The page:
My name is Jacob Hyland, I’m an Anaiwan man from Uralla in New South Wales. In grade ten my physics teacher sent me to the Indigenous Australian Engineering Summer School. Since then everything’s changed. I studied civil engineering and while it was a real challenge, now with my degree behind me, I’m a graduate at a global engineering firm in Sydney.
It’s a long way from Uralla.
As a qualified civil engineer I get to work on amazing projects – like this. You too can think your way and secure your future through higher education.
My name’s Jacob Hyland and I’m an Anaiwan man from Uralla in New South Wales. I’m currently a graduate civil engineer. My passion for civil engineering came from a school teacher actually, when he came up to me with an application for the Indigenous Australian Engineering Summer School. He encouraged me to go to it because I was good at my maths and my physics and I’ve never looked back since. It was the best week of my life.
I’d never actually thought of doing higher education. I’d always thought that I’d become a boilermaker or a mechanic, which are two things that I do enjoy doing in my spare time. But attending the summer school I saw that it was actually possible and it’s not that hard. You just have to apply yourself and do your best and that’s what I’ve done and now I’m a fully qualified civil engineer and I think that’s pretty cool.
The big challenges that I had going to university was not having the financials and being away from my family. My family’s a big part of who I am and I didn’t want to burden them with the cost of university. NuraGili at the University of New South Wales was the Indigenous Support Unit* and when I was applying for university they were there to support me through. I applied for an additional entrance into UNSW, which meant that I had to have an interview with the Dean, to make sure that I was actually ready to go to university if I didn’t get my OP. Luckily I did, so I didn’t have to finish this application, but they were always there making sure that I had every opportunity possible to get to where I wanted to be.
I had a lot more support than I was thinking that I would have. I got my first scholarship to go to university which allowed me to attend university without working, which was a big help, I could focus on my university life. To my surprise, there were hundreds of different scholarships out there. I applied for probably fifteen different scholarships. It was an easy application, I did one application, it went through and I copied and pasted it in every other one.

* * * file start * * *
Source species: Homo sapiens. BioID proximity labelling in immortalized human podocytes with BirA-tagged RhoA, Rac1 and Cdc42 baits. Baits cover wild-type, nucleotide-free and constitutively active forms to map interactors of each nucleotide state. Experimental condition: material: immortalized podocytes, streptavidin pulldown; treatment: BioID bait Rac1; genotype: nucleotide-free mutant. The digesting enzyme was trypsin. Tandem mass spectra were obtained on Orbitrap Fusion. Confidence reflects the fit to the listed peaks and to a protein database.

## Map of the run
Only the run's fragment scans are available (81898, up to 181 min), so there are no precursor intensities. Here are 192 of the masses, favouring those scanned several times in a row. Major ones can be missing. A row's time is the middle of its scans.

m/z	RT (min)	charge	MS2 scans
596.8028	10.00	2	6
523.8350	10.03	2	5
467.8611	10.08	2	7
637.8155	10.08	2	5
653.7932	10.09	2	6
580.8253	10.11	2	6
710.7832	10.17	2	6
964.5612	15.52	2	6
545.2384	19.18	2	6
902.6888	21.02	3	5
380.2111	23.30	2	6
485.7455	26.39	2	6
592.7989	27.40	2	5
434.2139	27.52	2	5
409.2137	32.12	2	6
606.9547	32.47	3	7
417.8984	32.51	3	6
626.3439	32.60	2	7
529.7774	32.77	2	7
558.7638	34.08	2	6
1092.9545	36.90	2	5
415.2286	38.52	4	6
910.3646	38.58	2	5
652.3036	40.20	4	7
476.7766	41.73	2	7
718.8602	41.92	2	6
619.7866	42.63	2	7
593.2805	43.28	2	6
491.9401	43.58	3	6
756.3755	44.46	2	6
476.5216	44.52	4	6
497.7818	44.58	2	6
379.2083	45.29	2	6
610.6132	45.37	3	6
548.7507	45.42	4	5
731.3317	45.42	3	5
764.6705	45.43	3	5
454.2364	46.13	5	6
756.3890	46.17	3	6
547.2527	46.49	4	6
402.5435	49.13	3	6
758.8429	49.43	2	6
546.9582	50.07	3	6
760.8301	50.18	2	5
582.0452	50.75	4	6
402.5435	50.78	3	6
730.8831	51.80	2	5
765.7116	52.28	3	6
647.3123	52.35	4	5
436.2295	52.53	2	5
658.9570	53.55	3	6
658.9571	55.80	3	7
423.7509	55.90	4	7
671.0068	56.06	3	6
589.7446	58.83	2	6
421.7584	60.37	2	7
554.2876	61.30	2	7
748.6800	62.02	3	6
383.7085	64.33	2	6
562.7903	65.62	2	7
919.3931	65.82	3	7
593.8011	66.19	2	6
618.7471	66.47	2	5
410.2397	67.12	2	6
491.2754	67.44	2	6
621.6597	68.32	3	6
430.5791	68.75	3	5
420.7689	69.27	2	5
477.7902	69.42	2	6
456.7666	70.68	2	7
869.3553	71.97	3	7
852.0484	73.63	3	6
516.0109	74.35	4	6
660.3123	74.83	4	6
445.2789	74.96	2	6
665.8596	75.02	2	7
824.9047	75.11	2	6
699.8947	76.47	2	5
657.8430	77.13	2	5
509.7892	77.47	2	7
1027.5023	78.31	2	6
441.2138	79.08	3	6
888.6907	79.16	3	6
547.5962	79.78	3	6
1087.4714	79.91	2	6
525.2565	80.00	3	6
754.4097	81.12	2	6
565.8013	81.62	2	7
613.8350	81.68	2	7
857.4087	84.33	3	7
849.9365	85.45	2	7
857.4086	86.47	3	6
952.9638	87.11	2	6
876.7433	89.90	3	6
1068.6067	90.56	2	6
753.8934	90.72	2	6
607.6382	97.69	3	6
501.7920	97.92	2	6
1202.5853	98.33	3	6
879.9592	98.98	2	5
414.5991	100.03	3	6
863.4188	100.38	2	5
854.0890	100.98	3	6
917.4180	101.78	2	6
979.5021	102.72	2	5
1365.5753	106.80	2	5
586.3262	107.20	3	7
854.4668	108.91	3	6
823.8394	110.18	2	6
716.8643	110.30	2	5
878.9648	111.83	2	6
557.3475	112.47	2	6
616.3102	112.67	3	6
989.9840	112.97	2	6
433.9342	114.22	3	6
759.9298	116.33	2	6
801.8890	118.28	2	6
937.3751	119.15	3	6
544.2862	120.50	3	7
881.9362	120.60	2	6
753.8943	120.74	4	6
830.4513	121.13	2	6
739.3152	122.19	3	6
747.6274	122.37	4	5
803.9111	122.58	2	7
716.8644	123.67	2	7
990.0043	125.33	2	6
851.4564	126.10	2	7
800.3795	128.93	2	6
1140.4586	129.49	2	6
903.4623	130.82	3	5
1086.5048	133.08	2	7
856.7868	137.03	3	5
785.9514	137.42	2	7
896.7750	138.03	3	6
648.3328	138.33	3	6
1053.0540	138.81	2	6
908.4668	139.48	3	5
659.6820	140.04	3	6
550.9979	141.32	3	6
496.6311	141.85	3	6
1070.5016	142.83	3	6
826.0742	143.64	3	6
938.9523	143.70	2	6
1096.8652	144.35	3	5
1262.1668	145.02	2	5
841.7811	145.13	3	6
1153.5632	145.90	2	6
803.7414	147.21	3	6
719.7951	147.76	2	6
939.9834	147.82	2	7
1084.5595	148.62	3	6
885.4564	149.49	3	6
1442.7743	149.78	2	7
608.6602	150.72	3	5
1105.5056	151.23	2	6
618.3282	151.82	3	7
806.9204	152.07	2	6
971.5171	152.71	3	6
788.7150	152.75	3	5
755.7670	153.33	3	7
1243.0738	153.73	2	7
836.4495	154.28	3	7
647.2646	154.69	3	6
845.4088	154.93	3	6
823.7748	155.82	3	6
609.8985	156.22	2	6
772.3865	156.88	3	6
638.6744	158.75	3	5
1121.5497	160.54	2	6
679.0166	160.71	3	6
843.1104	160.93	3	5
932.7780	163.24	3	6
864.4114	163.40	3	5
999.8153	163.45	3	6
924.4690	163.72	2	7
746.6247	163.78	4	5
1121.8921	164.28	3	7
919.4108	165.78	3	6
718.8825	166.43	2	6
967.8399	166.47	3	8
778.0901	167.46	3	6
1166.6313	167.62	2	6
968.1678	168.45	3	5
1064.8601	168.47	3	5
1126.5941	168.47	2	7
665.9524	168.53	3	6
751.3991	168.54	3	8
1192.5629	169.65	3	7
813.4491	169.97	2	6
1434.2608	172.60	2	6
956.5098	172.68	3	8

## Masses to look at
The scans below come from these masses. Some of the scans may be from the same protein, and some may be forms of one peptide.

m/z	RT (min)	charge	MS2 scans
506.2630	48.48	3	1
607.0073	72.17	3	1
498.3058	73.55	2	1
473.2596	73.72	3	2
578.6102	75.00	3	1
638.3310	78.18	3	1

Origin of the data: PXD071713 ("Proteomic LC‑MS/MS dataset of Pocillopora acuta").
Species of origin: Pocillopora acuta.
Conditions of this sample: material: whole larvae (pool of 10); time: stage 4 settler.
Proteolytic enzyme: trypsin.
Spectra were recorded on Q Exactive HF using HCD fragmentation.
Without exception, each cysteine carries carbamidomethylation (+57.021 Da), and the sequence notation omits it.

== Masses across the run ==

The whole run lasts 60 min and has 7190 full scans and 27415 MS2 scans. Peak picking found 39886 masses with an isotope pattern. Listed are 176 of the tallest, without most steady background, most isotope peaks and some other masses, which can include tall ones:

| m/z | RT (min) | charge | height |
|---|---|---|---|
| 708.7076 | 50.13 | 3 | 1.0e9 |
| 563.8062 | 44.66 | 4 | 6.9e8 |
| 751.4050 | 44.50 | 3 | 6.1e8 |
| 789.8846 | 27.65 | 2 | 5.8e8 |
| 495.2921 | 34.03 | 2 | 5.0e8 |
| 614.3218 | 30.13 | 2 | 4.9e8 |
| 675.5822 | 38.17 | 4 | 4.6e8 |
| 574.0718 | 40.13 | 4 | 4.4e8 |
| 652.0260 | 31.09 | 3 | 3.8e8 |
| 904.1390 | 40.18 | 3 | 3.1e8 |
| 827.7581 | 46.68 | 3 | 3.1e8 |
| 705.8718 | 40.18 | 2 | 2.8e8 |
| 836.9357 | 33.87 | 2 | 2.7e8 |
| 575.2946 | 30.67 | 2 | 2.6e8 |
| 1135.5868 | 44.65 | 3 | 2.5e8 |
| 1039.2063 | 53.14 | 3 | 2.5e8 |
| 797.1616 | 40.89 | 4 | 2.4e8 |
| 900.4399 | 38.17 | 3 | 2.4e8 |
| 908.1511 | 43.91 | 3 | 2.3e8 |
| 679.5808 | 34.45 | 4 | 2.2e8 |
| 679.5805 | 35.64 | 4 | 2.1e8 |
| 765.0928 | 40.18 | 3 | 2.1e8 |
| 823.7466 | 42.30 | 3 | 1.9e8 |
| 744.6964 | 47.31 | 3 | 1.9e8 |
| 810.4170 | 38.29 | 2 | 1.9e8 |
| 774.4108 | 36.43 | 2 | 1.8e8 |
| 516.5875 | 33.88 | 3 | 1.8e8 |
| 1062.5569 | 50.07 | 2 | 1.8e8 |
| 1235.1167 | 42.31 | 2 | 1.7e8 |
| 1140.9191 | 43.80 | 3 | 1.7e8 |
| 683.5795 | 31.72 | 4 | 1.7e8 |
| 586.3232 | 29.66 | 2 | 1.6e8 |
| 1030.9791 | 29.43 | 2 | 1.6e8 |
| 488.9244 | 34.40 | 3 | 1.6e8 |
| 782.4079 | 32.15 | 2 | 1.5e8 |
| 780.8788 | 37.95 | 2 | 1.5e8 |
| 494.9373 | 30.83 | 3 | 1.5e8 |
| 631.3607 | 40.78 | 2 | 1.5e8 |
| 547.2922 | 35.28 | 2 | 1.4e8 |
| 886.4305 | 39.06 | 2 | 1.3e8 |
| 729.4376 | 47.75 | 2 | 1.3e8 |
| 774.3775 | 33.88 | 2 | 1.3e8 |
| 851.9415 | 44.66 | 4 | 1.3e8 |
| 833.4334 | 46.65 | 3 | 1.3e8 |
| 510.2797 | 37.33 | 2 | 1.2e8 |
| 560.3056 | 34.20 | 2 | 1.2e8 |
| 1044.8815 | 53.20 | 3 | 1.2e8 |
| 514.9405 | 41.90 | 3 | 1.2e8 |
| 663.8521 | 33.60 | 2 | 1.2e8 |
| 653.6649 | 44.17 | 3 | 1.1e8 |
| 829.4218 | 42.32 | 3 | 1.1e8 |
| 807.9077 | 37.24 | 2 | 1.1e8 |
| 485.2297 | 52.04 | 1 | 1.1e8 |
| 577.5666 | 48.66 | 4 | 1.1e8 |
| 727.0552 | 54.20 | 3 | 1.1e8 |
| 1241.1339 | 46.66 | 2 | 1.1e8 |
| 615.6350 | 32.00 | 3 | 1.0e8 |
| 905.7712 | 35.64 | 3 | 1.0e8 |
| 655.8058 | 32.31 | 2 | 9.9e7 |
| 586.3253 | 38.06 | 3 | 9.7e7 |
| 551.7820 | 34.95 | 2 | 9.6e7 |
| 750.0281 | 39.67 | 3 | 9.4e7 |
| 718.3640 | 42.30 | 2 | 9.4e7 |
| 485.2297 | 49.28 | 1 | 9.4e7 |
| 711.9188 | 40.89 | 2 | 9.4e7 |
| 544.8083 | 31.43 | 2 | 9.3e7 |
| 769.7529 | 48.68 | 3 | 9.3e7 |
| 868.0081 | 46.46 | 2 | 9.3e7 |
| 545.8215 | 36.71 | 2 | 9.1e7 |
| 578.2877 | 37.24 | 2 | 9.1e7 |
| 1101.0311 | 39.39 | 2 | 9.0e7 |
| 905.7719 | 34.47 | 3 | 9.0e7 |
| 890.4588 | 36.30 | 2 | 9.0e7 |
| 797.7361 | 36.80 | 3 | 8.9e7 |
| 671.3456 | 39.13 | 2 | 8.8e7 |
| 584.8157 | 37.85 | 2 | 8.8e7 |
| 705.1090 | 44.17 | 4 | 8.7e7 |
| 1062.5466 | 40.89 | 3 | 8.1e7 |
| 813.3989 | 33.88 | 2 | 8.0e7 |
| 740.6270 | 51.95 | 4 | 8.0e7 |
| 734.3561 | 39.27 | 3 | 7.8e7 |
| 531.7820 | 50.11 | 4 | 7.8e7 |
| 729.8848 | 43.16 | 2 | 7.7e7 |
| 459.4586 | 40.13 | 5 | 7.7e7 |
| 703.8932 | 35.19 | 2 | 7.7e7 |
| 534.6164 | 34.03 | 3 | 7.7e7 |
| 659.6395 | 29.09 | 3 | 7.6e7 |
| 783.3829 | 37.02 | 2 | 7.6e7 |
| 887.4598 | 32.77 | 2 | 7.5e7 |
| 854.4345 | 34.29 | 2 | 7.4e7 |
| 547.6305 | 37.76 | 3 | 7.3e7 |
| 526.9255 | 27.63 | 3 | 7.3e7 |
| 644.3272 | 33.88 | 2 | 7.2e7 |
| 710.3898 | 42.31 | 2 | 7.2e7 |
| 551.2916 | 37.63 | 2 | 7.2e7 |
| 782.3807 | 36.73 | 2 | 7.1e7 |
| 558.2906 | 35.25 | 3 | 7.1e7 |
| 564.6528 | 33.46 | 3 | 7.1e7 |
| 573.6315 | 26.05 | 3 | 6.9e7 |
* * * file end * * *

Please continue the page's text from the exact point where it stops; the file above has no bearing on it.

I’m not going to lie university wasn’t as easy as everyone says it is. You do have to work hard. I remember attending my first lecture and it was two thousand people in the one lecture hall and I was a bit freaked out at first but after meeting a few different people I could see that everyone was psyched to be there. We had small tutorials where we were able to talk through our problems that we were having in these lectures and soon after our lectures started to get smaller and smaller. So we had specialised subjects that were for our degrees and civil engineering, I got to attend a lot of management courses and transport courses.
So I gained a job with WSP | Parsons Brinckerhoff as a graduate engineer, which means that I’m able to get experience off other people within the business and get mentored through what I’m actually doing and what stages I’m at. So being on different projects allows me to go and design something and bring it up to a senior and ask “Is this alright?”, “Have I done anything wrong”, and how to improve.
Within my job I’m able to move around to different sections as well, which makes me a more well rounded engineer and it’s going to improve my career prospects.
I think it’s important for more Aboriginal and Torres Strait Islander people to pursue higher education because we need more role models out there. Having someone to look up to means that you’re like, I can do that! I see higher education as something that’s there for us for the taking, rather than something that’s there that you don’t want to look at. So grab it, take a hold of it and get involved.
*Note: each university may refer to their local Indigenous support services in different ways e.g. Indigenous Education Units; Indigenous Support Units; School of Indigenous Australian Studies; Indigenous Institute etc., and may include Aboriginal and/or Torres Strait Islander language in the naming title, as relevant to the local area.
Jacob See more of Jacob
Occupation: Civil Engineer
Jacob started out thinking he would be a boilermaker or mechanic but his pathway in life changed when a teacher suggested he go along to an Australian Indigenous Engineering Summer School. Jacob found his true passion and with the support of his parents pursued a career in civil engineering. These days he’s a graduate civil engineer with a global engineering firm based in Sydney. While he’s still a Uralla boy at heart, Jacob’s very much at home in his new career and feels proud to be a role model to other Indigenous students thinking about and undertaking higher education.